Feud tells the marvellous true story of the legendary rivalry between Joan Crawford (Jessica Lange) and Bette Davis (Susan Sarandon) on the set of Oscar-nominated horror movie What Ever Happened To Baby Jane? as well as the events afterwards too. This series delves into how and why two loved actresses suffered sexism and ageism whilst struggling to work in the curtain call of their careers. Others around them had different motives for fuelling their feud, like Jack Warner (Stanley Tucci) wanting the best film possible, AKA having them “at each other’s throats.” They fell prey to Hollywood’s Male Gaze and had to work hard in order to survive in Hollywood’s underbelly.
Created by Ryan Murphy (American Horror Story), Jaffe Cohen and Michael Zam, Feud: Bette And Joan follows screen legends Joan Crawford and Bette Davis on the set on what I’d call one of the best films of all time, let alone a masterfully made psychological thriller. Taking us behind the scenes of Whatever Happened To Baby Jane, we are witness to what was happening in Hollywood at the time, including a brilliantly douchebag-esque Jack Warner telling director Robert Aldrich (Alfred Molina) to keep the stars hating each other so Warner Bros Studios gets the best movie possible which meant making millions off the backs of an unhealthy relationship.
Narrated by Olivia de Havilland (Catherine Zeta-Jones) and Joan Blondell (Kathy Bates) via TV interviews in 1978, we are witness to all fronts of Crawford and Davis from the perspectives of the two interviewees, as well as other characters of the Golden Age, like gossip columnist Hedder Hopper (Judy Davis), Baby Jane co-star Victor Buono (Dominic Burgess), Davis’ daughter B.D Merill (Kieran Shipka) and Warner Bros Studios boss Jack Warner (Tucci). “Look, we don’t have to be best pals, we just have to be allies for this picture to be a success” says Bette. And Baby Jane showed that a cast doesn’t have to hunky dory to make a great film.
By midway through my binge, I was floored. By the end of the season finale, I was out for the count. Typically, shows like this will have that ‘oh so comical’ Hollywood camp and humour. There are one liners in every nook and cranny, and the Crawford-Davis pair have their fair share of witty banter. “I’ve got great tits, too, but I don’t throw them in everyone’s face” says Crawford about Marilyn Monroe. Davis will stop at nothing to expose the imperfections in Crawford’s character. “Lose the shoulder pads and cut back on the lipstick. You’re playing a recluse who hasn’t seen the sun for twenty years, for Christ’s sake.” Countless times, I was in hysterics!
“Please escort Miss Davis back to her dressing room so she can work on her character” says Crawford. Davis takes this to heart. Crawford was jealous of Davis’ one to one sessions with director Aldrich (Molina) so she confronts her co-star. I’ve learned from my time with American Horror Story nobody can drop the mic like Jessica Lange. But Sarandon knows how to reply to epic mic drops too. Even though Baby Jane was supposed to be strange, Davis took it one step further by making an entrance onto the set in white power make-up saying “Hello daddy” only to be applauded by the crew. Movie magic for sure, but Crawford took it as a spurn.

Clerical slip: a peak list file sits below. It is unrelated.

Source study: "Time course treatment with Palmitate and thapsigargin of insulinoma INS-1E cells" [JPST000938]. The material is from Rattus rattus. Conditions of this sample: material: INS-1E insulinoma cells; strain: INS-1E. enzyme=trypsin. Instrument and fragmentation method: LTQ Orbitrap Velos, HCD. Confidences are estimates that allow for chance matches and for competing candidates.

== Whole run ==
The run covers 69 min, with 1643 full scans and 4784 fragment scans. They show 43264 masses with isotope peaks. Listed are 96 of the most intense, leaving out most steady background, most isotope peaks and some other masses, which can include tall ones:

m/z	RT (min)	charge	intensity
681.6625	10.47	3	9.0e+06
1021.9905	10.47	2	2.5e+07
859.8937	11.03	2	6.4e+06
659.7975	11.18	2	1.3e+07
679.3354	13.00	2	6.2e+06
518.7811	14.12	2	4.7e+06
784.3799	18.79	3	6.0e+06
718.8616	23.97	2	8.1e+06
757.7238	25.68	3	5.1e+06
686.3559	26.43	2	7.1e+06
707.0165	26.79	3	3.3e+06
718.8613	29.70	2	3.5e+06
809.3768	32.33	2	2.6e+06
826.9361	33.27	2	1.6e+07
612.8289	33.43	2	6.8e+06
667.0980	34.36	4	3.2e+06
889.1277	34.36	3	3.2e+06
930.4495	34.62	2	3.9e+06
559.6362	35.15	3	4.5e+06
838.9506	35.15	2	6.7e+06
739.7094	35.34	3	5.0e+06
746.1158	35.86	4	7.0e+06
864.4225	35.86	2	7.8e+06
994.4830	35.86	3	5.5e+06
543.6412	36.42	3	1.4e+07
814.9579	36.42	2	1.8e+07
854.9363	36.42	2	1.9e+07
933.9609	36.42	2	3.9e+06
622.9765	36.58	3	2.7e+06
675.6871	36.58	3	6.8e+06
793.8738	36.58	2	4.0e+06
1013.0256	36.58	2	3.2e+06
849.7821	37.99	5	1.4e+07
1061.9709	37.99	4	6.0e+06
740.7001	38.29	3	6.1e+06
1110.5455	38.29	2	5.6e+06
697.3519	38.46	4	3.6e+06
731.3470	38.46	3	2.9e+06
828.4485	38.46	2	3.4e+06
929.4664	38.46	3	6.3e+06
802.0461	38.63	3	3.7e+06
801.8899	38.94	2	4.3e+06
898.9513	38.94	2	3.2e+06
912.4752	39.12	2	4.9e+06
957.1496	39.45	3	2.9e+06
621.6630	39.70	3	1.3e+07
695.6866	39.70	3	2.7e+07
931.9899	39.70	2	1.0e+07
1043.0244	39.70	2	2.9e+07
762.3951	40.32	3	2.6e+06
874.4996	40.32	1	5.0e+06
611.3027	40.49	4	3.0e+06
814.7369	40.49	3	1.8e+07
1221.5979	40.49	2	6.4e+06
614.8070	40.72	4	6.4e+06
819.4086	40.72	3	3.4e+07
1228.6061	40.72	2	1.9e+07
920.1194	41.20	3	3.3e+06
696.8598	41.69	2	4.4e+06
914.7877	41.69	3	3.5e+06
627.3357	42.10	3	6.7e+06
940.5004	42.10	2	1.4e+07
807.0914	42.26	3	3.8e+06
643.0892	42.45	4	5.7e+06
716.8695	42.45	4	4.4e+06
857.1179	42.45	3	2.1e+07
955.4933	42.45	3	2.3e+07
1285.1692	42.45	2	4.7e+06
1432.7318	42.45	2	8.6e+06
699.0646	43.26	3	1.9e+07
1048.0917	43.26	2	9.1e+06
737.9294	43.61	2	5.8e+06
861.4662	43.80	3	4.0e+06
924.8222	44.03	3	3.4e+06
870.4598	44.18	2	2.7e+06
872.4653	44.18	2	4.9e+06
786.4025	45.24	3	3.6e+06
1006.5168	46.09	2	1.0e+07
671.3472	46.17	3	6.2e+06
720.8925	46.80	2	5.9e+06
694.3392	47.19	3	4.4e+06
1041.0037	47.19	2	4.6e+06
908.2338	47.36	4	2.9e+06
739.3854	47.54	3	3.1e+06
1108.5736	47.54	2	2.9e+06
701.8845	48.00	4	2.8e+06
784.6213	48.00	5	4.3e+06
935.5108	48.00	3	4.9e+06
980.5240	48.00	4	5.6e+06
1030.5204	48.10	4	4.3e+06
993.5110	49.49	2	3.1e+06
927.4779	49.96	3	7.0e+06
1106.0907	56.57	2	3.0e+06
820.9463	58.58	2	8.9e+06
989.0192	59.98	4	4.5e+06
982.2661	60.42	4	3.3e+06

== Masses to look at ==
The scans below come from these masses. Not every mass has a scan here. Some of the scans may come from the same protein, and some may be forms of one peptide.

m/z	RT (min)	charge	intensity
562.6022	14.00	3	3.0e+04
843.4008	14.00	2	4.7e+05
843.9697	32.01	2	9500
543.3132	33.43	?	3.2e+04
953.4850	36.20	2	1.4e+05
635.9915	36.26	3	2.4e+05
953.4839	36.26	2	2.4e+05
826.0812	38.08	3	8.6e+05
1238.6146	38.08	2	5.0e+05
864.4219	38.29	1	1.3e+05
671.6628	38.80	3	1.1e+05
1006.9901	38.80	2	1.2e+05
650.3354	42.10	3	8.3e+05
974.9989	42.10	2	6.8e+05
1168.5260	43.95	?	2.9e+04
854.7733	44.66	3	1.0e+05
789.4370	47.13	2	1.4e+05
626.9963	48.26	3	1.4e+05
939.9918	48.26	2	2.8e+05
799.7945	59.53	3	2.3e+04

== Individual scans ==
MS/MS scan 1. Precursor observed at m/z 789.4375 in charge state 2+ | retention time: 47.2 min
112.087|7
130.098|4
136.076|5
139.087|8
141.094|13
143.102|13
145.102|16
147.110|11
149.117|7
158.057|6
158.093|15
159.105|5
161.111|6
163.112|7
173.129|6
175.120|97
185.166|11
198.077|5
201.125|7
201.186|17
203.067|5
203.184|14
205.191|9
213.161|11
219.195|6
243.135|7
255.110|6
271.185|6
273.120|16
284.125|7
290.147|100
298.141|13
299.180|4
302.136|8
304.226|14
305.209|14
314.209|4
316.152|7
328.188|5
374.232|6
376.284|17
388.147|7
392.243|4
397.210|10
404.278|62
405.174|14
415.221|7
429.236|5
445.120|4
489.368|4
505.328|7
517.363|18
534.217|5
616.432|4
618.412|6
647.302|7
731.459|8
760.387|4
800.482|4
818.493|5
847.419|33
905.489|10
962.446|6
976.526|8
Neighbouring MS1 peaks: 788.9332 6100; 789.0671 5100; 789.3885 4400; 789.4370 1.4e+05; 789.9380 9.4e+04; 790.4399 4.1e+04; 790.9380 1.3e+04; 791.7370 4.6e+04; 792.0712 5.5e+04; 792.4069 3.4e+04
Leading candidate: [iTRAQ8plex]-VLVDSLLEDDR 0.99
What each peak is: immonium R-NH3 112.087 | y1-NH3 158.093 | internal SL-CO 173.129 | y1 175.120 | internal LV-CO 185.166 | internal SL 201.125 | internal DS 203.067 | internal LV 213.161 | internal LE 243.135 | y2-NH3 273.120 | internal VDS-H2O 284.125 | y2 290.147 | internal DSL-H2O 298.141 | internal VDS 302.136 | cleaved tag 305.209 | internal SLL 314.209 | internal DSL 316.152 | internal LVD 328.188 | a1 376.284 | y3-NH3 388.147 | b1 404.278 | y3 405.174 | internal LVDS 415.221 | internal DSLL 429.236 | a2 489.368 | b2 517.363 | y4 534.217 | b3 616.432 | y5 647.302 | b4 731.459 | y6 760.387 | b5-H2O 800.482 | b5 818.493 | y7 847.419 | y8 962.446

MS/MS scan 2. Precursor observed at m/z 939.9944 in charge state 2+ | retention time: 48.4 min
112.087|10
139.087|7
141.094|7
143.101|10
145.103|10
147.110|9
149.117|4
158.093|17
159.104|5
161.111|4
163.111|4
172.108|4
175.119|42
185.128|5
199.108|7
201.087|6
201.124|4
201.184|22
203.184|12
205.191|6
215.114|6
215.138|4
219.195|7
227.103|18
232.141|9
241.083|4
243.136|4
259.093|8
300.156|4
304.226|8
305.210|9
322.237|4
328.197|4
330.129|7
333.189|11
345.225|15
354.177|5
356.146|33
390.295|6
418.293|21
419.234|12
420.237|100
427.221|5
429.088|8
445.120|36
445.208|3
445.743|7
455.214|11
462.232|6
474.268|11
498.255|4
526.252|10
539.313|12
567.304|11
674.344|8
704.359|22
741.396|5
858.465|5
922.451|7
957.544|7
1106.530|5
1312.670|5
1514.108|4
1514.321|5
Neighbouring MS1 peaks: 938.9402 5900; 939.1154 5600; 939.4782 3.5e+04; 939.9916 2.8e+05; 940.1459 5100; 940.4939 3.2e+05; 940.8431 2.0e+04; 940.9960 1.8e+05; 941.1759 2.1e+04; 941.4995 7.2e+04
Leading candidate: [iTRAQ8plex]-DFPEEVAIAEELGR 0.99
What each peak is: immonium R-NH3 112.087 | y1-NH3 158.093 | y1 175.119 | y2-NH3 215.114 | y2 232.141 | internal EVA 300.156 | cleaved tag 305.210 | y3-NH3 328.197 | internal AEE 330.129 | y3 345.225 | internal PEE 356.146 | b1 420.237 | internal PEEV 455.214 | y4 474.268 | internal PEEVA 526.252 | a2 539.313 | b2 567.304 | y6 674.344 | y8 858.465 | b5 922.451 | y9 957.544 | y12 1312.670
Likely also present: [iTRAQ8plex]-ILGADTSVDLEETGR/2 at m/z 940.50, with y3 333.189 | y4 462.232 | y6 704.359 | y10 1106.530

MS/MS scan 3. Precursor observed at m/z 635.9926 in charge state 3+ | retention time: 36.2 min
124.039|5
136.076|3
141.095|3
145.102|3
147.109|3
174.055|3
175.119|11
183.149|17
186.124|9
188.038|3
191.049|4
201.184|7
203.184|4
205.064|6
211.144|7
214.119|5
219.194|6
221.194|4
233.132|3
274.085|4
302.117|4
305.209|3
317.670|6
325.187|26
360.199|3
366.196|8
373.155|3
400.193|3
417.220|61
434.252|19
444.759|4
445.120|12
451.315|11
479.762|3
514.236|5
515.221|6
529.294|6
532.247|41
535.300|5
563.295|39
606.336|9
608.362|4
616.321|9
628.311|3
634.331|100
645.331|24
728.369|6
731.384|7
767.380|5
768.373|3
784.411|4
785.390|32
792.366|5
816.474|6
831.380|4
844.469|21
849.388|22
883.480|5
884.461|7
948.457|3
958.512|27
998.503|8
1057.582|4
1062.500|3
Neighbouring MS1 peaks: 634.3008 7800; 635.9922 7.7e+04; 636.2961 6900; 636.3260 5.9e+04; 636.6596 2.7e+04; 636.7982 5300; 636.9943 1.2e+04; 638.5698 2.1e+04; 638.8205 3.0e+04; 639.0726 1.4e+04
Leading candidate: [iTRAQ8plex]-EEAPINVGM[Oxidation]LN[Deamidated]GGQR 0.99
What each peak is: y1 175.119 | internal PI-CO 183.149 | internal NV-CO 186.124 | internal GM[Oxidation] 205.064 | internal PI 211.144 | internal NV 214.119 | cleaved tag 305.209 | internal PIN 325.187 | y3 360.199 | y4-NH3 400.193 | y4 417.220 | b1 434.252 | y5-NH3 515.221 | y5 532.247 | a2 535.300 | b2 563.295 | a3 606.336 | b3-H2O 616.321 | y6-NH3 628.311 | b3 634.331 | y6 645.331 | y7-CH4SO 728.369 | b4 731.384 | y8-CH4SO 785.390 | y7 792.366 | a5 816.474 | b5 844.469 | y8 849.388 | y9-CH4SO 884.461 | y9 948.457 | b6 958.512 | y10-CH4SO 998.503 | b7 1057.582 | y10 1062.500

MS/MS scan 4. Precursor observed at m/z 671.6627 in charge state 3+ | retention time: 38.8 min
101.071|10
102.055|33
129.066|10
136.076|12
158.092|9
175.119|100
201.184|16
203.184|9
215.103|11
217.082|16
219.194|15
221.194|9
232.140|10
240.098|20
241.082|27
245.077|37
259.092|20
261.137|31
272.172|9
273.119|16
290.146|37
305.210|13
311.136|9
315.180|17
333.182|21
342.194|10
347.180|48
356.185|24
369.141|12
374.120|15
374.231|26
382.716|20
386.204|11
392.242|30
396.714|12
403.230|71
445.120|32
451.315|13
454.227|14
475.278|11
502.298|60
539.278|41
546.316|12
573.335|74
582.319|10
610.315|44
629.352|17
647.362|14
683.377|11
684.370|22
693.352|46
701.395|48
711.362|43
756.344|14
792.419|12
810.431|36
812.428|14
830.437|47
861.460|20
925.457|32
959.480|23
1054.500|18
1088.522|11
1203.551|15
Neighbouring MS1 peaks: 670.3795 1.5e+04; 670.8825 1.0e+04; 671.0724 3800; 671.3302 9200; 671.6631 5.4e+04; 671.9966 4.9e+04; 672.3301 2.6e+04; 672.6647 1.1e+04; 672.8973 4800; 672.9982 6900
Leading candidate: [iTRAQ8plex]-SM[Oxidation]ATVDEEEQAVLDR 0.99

Well, Lange and Sarandon. What a pair! They are Crawford and Davis through and through. Much alike the legends they are playing, Lange and Sarandon are character actors giving performances that will be indelibly stained on my mind forever. Davis was a “broad” and she is every bit the eccentric character Bette Davis was described as by those who knew her, including the imitation of the star’s famous voice and mannerisms. Lange is doing something amazing too. Despite Crawford being typecast as a ‘lady’, from the cattiness to the bitchiness (on and off-set), Lange is Crawford. If Lange and Sarandon do not receive Emmy-nods, I might kick someone in the head… wink wink.
Lange and Sarandon in Feud are dancing and always taking turns on who should be the lead. Yet, they’re always in sync with one another. They force the best performance out of the other pushing the other to up their game. It’s all in the chase. They strive to be the best actresses they can be in a male-centric Hollywood but they never strive to overshadow the other. They are one unit, despite their hatred for each other. “You know, they only made one film together and how that happened, and what happened afterwards, well. Well, that was a story and a feud of biblical proportions” says de Havilland, and they’re electric.
Judy Davis (Hedder Hopper), Jackie Hoffman (Mamacita), Stanley Tucci (Jack Warner), Alison Wright (Pauline Jameson) and Alfred Molina (Robert Aldrich) lead the brilliant supporting cast. All of them have their epic moments, with Tucci and Hoffman having my favourites. “You want me to work with her again? Are you fucking crazy? Never. Never again. That cunt” says Jack Warner on Joan Crawford. There’s not a person in Hollywood who doesn’t have a story to tell about Joan Crawford. She may be “the most beautiful woman in Hollywood” but that doesn’t mean she’s not a pain in the ass to work with, especially when she doesn’t get her way.
So Downton comes to the set of Whatever Happened To Baby Jane and it’s an insight into the glamour of the Hollywood lifestyle. From the politics to the cat fights to the double dealing studios, Feud is more than brilliant. It’s my favourite show of the year. I hear next season will follow Prince Charles and Lady Diana Spencer. After this series and Netflix’s The Crown, I can hardly wait for more bitchiness of the class-obsessed feuds of western culture.